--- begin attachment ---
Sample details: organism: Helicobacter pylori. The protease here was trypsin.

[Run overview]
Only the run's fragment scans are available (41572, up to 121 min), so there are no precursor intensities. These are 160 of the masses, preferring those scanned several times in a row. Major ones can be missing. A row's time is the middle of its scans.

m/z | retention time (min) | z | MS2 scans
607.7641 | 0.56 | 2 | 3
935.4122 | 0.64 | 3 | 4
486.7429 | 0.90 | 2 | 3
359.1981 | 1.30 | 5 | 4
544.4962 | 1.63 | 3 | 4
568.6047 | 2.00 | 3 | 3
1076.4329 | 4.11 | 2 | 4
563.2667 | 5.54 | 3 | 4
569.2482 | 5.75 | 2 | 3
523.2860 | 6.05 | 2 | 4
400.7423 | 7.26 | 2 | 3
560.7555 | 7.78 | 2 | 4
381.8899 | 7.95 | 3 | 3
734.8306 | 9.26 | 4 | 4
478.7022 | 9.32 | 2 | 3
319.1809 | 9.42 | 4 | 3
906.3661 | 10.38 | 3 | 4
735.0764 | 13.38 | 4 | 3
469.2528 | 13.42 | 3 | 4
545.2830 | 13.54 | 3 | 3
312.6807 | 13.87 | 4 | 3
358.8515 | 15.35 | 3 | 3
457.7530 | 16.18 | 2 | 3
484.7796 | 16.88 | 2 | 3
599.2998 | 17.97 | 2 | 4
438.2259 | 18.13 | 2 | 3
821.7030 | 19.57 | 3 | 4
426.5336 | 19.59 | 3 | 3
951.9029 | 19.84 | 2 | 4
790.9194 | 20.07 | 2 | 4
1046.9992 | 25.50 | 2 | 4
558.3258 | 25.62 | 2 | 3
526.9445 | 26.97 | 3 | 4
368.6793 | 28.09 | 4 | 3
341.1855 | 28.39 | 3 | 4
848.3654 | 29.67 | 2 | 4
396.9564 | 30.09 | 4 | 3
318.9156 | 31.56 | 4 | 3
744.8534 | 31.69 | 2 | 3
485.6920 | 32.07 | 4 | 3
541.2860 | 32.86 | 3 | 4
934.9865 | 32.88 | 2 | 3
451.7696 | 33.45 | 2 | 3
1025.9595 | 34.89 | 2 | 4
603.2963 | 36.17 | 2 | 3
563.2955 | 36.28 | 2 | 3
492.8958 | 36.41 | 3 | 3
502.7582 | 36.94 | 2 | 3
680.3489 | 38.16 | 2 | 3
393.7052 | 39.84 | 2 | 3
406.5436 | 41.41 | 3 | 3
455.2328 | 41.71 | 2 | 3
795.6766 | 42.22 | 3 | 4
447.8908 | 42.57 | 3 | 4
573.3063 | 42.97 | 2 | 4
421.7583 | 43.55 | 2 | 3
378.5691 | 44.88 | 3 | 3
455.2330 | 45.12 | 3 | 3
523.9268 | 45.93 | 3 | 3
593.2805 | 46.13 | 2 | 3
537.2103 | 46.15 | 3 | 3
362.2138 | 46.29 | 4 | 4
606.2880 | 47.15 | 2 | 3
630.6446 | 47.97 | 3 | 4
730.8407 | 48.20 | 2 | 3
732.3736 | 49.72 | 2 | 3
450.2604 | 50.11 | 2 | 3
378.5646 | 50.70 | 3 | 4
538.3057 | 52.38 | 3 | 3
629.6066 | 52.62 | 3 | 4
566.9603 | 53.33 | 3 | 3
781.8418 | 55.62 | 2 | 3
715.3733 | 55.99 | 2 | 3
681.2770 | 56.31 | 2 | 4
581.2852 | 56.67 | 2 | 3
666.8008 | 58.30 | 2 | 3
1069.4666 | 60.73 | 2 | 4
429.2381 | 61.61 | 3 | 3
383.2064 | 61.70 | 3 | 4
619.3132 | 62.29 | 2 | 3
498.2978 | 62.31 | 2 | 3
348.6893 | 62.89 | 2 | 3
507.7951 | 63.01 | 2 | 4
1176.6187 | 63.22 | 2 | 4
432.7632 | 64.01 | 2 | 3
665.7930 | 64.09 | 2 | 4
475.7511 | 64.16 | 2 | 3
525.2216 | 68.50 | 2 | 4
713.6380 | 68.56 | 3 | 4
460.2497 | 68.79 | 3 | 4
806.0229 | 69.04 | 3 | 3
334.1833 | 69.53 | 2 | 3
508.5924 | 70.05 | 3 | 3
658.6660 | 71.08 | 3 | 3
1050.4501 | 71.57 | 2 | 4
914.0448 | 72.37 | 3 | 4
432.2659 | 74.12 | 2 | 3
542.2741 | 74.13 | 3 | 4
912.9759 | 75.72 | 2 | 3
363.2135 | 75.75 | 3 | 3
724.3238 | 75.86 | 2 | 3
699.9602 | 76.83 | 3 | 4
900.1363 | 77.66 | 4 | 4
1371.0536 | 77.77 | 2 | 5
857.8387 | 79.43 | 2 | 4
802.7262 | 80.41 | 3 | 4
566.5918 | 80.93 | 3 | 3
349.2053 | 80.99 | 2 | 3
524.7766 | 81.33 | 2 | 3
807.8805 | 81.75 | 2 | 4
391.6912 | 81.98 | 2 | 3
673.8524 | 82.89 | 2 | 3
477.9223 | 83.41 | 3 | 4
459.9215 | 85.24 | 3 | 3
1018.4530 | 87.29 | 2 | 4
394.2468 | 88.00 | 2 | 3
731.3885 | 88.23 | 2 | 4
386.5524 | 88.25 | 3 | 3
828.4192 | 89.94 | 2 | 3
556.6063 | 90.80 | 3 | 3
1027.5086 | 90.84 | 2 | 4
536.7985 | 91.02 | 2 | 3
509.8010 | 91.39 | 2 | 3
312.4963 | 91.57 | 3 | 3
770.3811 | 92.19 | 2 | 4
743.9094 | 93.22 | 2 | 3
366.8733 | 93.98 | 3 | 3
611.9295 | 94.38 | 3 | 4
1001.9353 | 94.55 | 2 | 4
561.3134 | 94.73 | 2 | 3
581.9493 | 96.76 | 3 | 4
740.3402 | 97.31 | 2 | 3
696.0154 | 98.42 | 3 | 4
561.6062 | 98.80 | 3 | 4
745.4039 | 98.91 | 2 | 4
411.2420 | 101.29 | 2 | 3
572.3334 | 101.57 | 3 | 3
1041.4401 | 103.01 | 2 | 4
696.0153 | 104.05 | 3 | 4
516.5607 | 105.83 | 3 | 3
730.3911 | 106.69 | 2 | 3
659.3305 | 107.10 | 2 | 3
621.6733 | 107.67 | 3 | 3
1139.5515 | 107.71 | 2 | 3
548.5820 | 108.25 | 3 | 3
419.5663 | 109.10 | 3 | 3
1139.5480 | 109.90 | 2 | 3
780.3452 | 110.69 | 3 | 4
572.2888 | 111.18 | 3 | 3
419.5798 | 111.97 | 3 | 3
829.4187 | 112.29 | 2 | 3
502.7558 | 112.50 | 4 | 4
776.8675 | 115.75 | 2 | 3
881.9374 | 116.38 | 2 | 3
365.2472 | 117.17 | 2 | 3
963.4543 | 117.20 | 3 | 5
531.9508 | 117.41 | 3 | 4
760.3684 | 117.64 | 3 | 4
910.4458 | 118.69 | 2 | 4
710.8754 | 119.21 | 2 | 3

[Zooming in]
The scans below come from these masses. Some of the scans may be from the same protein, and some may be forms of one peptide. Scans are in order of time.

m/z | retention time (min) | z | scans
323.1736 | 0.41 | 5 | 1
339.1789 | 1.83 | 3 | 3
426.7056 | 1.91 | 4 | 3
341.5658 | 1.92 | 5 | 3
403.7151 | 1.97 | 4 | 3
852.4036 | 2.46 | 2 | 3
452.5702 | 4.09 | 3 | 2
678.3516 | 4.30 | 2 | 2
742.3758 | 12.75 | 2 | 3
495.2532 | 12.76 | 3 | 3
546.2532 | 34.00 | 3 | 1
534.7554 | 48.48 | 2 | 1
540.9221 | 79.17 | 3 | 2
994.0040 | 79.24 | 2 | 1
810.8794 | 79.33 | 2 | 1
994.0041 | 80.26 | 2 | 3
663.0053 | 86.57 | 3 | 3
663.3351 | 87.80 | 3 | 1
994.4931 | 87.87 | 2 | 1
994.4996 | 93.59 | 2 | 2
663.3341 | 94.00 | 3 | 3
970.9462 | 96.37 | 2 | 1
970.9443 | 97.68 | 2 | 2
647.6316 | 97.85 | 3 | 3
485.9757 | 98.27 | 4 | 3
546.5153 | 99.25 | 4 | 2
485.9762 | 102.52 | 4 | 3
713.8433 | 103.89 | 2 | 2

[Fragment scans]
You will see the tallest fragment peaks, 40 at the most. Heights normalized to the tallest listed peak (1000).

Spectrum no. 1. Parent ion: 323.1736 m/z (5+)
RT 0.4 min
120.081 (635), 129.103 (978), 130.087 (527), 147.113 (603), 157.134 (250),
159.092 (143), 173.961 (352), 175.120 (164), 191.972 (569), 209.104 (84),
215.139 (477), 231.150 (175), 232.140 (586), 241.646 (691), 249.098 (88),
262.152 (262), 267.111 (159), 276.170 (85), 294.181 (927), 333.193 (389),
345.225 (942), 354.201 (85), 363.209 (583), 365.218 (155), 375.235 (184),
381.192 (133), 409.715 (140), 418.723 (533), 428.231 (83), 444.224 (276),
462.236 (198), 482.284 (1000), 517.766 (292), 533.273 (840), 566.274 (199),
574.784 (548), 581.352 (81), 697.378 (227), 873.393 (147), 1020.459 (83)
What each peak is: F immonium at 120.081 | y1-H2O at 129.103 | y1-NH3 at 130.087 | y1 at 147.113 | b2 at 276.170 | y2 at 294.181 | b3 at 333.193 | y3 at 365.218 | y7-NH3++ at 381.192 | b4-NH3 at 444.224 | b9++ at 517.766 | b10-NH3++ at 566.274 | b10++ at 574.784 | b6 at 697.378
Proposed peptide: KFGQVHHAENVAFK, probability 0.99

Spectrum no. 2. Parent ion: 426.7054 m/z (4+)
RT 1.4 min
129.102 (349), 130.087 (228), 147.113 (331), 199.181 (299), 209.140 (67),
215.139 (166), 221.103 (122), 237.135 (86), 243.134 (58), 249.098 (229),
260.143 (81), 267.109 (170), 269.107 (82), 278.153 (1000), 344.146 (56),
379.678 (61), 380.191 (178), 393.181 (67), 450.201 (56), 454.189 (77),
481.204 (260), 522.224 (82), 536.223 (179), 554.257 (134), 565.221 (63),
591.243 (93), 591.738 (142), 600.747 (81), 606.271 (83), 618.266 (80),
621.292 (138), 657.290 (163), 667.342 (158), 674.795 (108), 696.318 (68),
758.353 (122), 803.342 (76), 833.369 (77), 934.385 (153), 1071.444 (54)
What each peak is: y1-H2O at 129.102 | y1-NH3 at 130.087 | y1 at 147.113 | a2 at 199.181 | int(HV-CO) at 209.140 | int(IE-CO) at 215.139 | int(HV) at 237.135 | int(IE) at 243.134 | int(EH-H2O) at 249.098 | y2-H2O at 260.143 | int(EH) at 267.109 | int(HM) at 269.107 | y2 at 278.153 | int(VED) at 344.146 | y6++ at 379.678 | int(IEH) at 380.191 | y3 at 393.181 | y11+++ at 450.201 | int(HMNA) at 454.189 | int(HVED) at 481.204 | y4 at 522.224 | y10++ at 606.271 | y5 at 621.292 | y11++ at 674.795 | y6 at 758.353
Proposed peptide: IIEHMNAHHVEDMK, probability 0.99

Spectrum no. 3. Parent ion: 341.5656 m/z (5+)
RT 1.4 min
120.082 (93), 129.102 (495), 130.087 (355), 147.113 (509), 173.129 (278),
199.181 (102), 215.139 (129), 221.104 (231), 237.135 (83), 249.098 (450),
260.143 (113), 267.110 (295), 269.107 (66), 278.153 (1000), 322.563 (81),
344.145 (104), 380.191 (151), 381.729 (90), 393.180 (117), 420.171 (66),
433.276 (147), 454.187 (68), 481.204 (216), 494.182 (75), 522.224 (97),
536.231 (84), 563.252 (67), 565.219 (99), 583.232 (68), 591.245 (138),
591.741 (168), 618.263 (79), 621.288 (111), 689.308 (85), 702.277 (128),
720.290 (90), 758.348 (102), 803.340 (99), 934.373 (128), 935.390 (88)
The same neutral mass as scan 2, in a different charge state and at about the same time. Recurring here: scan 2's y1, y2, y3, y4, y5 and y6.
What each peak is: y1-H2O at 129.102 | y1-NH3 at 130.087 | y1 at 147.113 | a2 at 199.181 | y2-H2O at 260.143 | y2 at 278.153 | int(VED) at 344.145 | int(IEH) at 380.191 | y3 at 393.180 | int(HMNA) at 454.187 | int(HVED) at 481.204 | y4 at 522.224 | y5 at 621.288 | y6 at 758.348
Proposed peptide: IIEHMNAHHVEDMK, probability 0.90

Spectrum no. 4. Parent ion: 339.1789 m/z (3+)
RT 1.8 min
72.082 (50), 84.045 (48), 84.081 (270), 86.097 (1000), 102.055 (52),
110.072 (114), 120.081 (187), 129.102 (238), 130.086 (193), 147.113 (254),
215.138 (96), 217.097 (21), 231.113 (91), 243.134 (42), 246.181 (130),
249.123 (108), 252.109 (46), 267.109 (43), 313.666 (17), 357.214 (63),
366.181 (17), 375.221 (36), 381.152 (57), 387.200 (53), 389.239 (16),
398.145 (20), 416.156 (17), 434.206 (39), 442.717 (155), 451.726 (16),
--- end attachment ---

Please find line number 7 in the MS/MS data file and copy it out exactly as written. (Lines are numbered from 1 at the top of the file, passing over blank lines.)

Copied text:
486.7429 | 0.90 | 2 | 3